4 Jul 2019

Welfare system needs to change how it defines relationships - report

10:22 am on 4 July 2019

A new report is calling for immediate changes to way the welfare system defines relationships, saying it could run counter to the government's goal of reducing child poverty and improving child wellbeing.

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Photo: RNZ/ Rebekah Parsons-King

Under current rules, people claiming the sole parent benefit must not be in a 'relationship in the nature of marriage'.

But the report by the University of Auckland Public Policy Institute and the Child Poverty Action Group said the way that was defined was unclear, and decisions were often left in the hands of Work and Income staff.

"The penalties for getting this wrong can be long lasting for both women and children. This can lead to accusations of 'benefit fraud' and possible conviction in court," the report said.

The current rules reflected traditional thinking about dependence on a partner in a relationship and could be a barrier for those on benefits to partner or re-partner.

"The welfare system, intentionally or otherwise, has embedded a set of disincentives for family relationship building, which may run counter to the current government's policy objectives to reduce child poverty and improve child wellbeing," the report said.

Susan St John from the Child Poverty Action Group said the rules were confusing for beneficiaries.

"Because they don't know the point at which they're going to step over the mark and suddenly find that they're not entitled to a benefit in their own right, that they've got to rely on their new partner to support both them and their children," she said.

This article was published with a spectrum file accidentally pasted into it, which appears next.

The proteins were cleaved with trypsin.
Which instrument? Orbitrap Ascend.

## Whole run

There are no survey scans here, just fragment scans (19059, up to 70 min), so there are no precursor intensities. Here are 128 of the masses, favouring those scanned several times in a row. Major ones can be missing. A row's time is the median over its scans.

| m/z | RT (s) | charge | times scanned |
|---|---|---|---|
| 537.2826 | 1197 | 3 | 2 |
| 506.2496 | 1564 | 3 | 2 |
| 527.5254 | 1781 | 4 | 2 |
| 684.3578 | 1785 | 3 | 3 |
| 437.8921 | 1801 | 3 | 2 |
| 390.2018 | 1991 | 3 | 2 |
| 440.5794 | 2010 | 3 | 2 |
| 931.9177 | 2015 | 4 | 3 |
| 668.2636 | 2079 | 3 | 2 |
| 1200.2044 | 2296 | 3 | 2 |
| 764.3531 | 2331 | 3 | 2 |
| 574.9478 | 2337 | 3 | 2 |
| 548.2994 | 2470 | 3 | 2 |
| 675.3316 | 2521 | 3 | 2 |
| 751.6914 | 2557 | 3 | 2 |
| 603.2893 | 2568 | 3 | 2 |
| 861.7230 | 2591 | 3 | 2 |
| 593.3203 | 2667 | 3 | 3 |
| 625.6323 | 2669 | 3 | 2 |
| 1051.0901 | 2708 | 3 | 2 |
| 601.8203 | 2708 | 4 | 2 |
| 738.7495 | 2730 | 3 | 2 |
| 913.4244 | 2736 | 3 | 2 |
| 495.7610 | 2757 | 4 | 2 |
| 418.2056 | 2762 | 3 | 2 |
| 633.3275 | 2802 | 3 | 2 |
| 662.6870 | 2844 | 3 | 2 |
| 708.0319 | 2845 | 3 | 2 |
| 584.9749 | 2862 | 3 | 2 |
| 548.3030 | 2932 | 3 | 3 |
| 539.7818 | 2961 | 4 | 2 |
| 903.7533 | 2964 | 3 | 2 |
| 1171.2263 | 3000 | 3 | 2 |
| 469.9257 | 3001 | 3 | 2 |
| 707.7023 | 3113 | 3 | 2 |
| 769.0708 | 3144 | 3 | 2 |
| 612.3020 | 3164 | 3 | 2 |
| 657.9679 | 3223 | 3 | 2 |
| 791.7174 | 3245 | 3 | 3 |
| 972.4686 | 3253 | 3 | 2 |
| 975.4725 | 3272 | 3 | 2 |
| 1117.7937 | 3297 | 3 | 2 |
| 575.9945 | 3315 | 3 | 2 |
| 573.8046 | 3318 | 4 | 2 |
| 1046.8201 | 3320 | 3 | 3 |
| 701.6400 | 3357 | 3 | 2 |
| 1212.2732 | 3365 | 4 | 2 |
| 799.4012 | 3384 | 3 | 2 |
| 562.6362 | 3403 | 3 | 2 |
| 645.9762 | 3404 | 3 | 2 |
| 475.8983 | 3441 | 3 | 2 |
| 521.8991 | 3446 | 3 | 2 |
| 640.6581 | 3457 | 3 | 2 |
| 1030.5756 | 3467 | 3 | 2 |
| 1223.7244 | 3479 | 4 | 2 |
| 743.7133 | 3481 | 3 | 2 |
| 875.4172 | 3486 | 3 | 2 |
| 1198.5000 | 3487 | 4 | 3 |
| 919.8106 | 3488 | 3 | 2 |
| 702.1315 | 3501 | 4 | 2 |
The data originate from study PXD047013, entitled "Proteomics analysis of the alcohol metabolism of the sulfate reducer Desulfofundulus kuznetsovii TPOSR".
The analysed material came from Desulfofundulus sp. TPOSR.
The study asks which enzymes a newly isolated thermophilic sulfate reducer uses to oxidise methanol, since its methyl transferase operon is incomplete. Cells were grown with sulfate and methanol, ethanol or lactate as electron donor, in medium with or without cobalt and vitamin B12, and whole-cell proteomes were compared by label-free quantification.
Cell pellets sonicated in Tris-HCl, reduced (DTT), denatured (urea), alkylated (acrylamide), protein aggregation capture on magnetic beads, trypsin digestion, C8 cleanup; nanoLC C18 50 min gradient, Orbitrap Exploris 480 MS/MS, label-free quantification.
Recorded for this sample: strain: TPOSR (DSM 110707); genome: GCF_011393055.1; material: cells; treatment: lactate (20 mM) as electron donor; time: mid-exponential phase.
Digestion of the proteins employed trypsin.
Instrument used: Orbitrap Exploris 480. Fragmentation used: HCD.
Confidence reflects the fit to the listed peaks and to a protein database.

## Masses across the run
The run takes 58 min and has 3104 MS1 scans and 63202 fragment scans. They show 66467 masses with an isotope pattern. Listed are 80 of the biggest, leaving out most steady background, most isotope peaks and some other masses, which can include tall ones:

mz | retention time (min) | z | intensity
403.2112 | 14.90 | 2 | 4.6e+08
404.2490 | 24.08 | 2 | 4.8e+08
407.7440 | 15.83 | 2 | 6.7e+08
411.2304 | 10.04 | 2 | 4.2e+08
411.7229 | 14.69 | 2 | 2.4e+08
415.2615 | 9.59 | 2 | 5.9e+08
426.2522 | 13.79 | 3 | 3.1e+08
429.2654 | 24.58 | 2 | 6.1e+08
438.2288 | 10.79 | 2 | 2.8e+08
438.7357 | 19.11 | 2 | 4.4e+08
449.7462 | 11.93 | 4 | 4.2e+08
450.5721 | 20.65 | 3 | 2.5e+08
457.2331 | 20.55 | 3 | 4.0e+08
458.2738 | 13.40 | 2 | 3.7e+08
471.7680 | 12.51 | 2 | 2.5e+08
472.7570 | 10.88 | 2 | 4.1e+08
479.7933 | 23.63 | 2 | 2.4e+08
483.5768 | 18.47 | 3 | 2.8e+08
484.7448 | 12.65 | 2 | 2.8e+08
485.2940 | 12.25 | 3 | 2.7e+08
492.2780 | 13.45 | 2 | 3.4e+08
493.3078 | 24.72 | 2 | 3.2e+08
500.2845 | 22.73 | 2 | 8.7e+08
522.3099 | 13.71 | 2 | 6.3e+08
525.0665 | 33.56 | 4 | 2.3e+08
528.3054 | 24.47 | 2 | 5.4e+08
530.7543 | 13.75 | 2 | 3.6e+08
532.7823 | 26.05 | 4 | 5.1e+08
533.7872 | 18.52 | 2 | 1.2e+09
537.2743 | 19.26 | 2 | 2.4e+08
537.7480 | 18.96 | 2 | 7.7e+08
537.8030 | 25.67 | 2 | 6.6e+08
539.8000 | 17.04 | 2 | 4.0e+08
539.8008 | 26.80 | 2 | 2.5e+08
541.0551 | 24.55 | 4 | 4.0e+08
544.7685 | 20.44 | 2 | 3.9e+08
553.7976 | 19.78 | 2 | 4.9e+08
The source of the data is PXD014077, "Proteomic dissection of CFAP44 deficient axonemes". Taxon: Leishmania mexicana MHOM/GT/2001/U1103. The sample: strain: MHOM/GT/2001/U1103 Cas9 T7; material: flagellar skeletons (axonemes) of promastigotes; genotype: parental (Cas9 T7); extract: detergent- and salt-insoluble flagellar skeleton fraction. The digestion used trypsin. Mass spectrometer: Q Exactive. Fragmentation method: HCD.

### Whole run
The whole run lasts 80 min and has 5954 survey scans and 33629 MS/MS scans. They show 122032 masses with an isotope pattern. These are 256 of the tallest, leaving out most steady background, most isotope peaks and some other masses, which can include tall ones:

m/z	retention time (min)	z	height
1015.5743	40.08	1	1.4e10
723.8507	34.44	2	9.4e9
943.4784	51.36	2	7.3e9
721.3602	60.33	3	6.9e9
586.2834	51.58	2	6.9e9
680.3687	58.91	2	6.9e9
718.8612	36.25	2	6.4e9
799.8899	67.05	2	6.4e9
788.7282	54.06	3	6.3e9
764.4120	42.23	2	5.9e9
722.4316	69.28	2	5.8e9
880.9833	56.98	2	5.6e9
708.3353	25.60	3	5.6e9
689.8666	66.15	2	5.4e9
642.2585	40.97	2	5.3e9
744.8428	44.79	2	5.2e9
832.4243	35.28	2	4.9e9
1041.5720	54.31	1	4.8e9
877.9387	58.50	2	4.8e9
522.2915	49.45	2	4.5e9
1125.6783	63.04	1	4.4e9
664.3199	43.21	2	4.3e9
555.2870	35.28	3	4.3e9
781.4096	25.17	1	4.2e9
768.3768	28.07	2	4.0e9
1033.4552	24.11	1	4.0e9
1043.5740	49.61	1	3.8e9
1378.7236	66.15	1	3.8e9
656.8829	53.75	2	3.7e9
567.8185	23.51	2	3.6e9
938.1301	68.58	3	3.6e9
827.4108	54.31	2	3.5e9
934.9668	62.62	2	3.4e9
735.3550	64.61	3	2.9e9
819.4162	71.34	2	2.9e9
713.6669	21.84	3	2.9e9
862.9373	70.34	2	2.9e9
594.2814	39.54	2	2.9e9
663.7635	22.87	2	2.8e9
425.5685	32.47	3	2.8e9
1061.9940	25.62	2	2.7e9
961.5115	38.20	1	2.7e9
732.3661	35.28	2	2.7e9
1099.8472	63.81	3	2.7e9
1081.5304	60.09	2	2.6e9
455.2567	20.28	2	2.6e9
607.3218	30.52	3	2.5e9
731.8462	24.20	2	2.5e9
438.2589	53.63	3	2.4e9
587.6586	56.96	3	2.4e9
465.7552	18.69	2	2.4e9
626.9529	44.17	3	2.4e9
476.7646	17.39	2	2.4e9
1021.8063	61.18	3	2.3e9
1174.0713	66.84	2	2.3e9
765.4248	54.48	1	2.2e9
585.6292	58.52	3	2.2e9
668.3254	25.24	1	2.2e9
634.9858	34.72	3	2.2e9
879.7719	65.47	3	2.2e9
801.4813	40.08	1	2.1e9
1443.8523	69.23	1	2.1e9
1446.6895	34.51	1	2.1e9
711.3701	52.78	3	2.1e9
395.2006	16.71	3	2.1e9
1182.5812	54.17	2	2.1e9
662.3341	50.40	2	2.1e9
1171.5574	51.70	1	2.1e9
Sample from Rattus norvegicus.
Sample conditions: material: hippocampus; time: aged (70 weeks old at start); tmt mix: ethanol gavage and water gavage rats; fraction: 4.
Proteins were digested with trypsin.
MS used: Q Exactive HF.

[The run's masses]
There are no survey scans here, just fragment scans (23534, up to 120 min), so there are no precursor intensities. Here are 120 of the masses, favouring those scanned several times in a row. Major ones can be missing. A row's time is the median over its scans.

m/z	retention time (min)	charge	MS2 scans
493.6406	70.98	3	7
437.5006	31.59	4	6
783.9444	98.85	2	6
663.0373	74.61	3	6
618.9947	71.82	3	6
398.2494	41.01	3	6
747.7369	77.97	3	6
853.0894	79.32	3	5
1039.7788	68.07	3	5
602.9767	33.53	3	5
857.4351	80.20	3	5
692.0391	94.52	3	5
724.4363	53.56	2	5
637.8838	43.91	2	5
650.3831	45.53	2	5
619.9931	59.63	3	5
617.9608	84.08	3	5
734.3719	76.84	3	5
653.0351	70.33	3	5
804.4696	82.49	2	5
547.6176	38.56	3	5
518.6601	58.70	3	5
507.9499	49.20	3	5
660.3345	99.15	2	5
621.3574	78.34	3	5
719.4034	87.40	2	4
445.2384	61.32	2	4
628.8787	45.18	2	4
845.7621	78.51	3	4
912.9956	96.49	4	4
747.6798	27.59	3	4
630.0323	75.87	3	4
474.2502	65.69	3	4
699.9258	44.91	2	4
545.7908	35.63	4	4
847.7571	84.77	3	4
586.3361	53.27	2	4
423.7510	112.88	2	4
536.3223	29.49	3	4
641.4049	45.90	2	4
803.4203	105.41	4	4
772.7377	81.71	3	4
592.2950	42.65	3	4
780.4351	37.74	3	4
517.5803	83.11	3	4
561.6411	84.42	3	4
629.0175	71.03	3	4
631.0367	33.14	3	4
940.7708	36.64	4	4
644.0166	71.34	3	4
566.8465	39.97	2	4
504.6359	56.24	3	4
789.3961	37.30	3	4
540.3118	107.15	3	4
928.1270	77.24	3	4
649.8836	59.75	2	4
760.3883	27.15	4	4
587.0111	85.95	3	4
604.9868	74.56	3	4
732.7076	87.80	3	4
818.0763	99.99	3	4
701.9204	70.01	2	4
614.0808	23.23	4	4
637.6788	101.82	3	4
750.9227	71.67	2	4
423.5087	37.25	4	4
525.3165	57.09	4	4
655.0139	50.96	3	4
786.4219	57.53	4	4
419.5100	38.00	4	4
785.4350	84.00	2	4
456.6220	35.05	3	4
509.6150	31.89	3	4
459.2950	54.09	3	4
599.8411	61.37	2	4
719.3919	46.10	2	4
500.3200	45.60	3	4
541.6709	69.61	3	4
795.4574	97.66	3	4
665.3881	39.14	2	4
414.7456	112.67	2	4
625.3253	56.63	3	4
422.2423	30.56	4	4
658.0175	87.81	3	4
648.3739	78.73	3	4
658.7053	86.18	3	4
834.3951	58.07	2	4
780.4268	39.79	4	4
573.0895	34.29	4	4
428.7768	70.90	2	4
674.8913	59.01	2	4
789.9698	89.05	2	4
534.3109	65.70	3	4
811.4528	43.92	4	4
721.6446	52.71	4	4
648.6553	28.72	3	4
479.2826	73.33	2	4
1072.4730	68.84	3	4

Good relationships were good for families, Ms St John said.

"The family unit, when it works well, adds to the wellbeing of people within it, so we should be fostering the family unit, we should be encouraging it.

"Our rules are such that they penalise the development of those relationships and they make it very dangerous for sole parents particularly to attempt to re-partner."

Ricardo Menendez-March from Auckland Action Against Poverty agreed the rules were unfair.

"It really calls for an immediate reform around this legislation. At the end of the day, benefit levels should be individualised, people shouldn't be penalised for being in a relationship," he said.

The Welfare Expert Advisory Group, tasked by the Government to look at how to overhaul the welfare system, also recommended changes to the relationship rules.

It said new or formative relationships should be allowed a development period of six months from initial moving in together, rather than the current six-week guideline.

That development period would remove some of the stress of having to commit to a live-in relationship, and subsequent reduction of family income, until the parties involved decided this was in their best interests.

It would also reduce the risks for people getting into a retrospective debt for a change of relationship status.

The latest report also raised concerns with the "intrusive and demeaning" investigation process when questions were raised when someone's entitlements were questioned.

"There is growing concern regarding the reliability of the anonymous tip-off process. This report finds Ministry [of Social Development] staff are urged to be mindful of informants' motives, yet it appears that the 'guilty until proven innocent' rhetoric often prevails," it said.

In May, the Privacy Commissioner released a damning report that concluded the Ministry of Social Development was systemically misusing its powers while pursuing people it suspected of benefit fraud.

Commissioner John Edwards said the ministry had been unjustifiably intruding on the lives of beneficiaries and breached their privacy.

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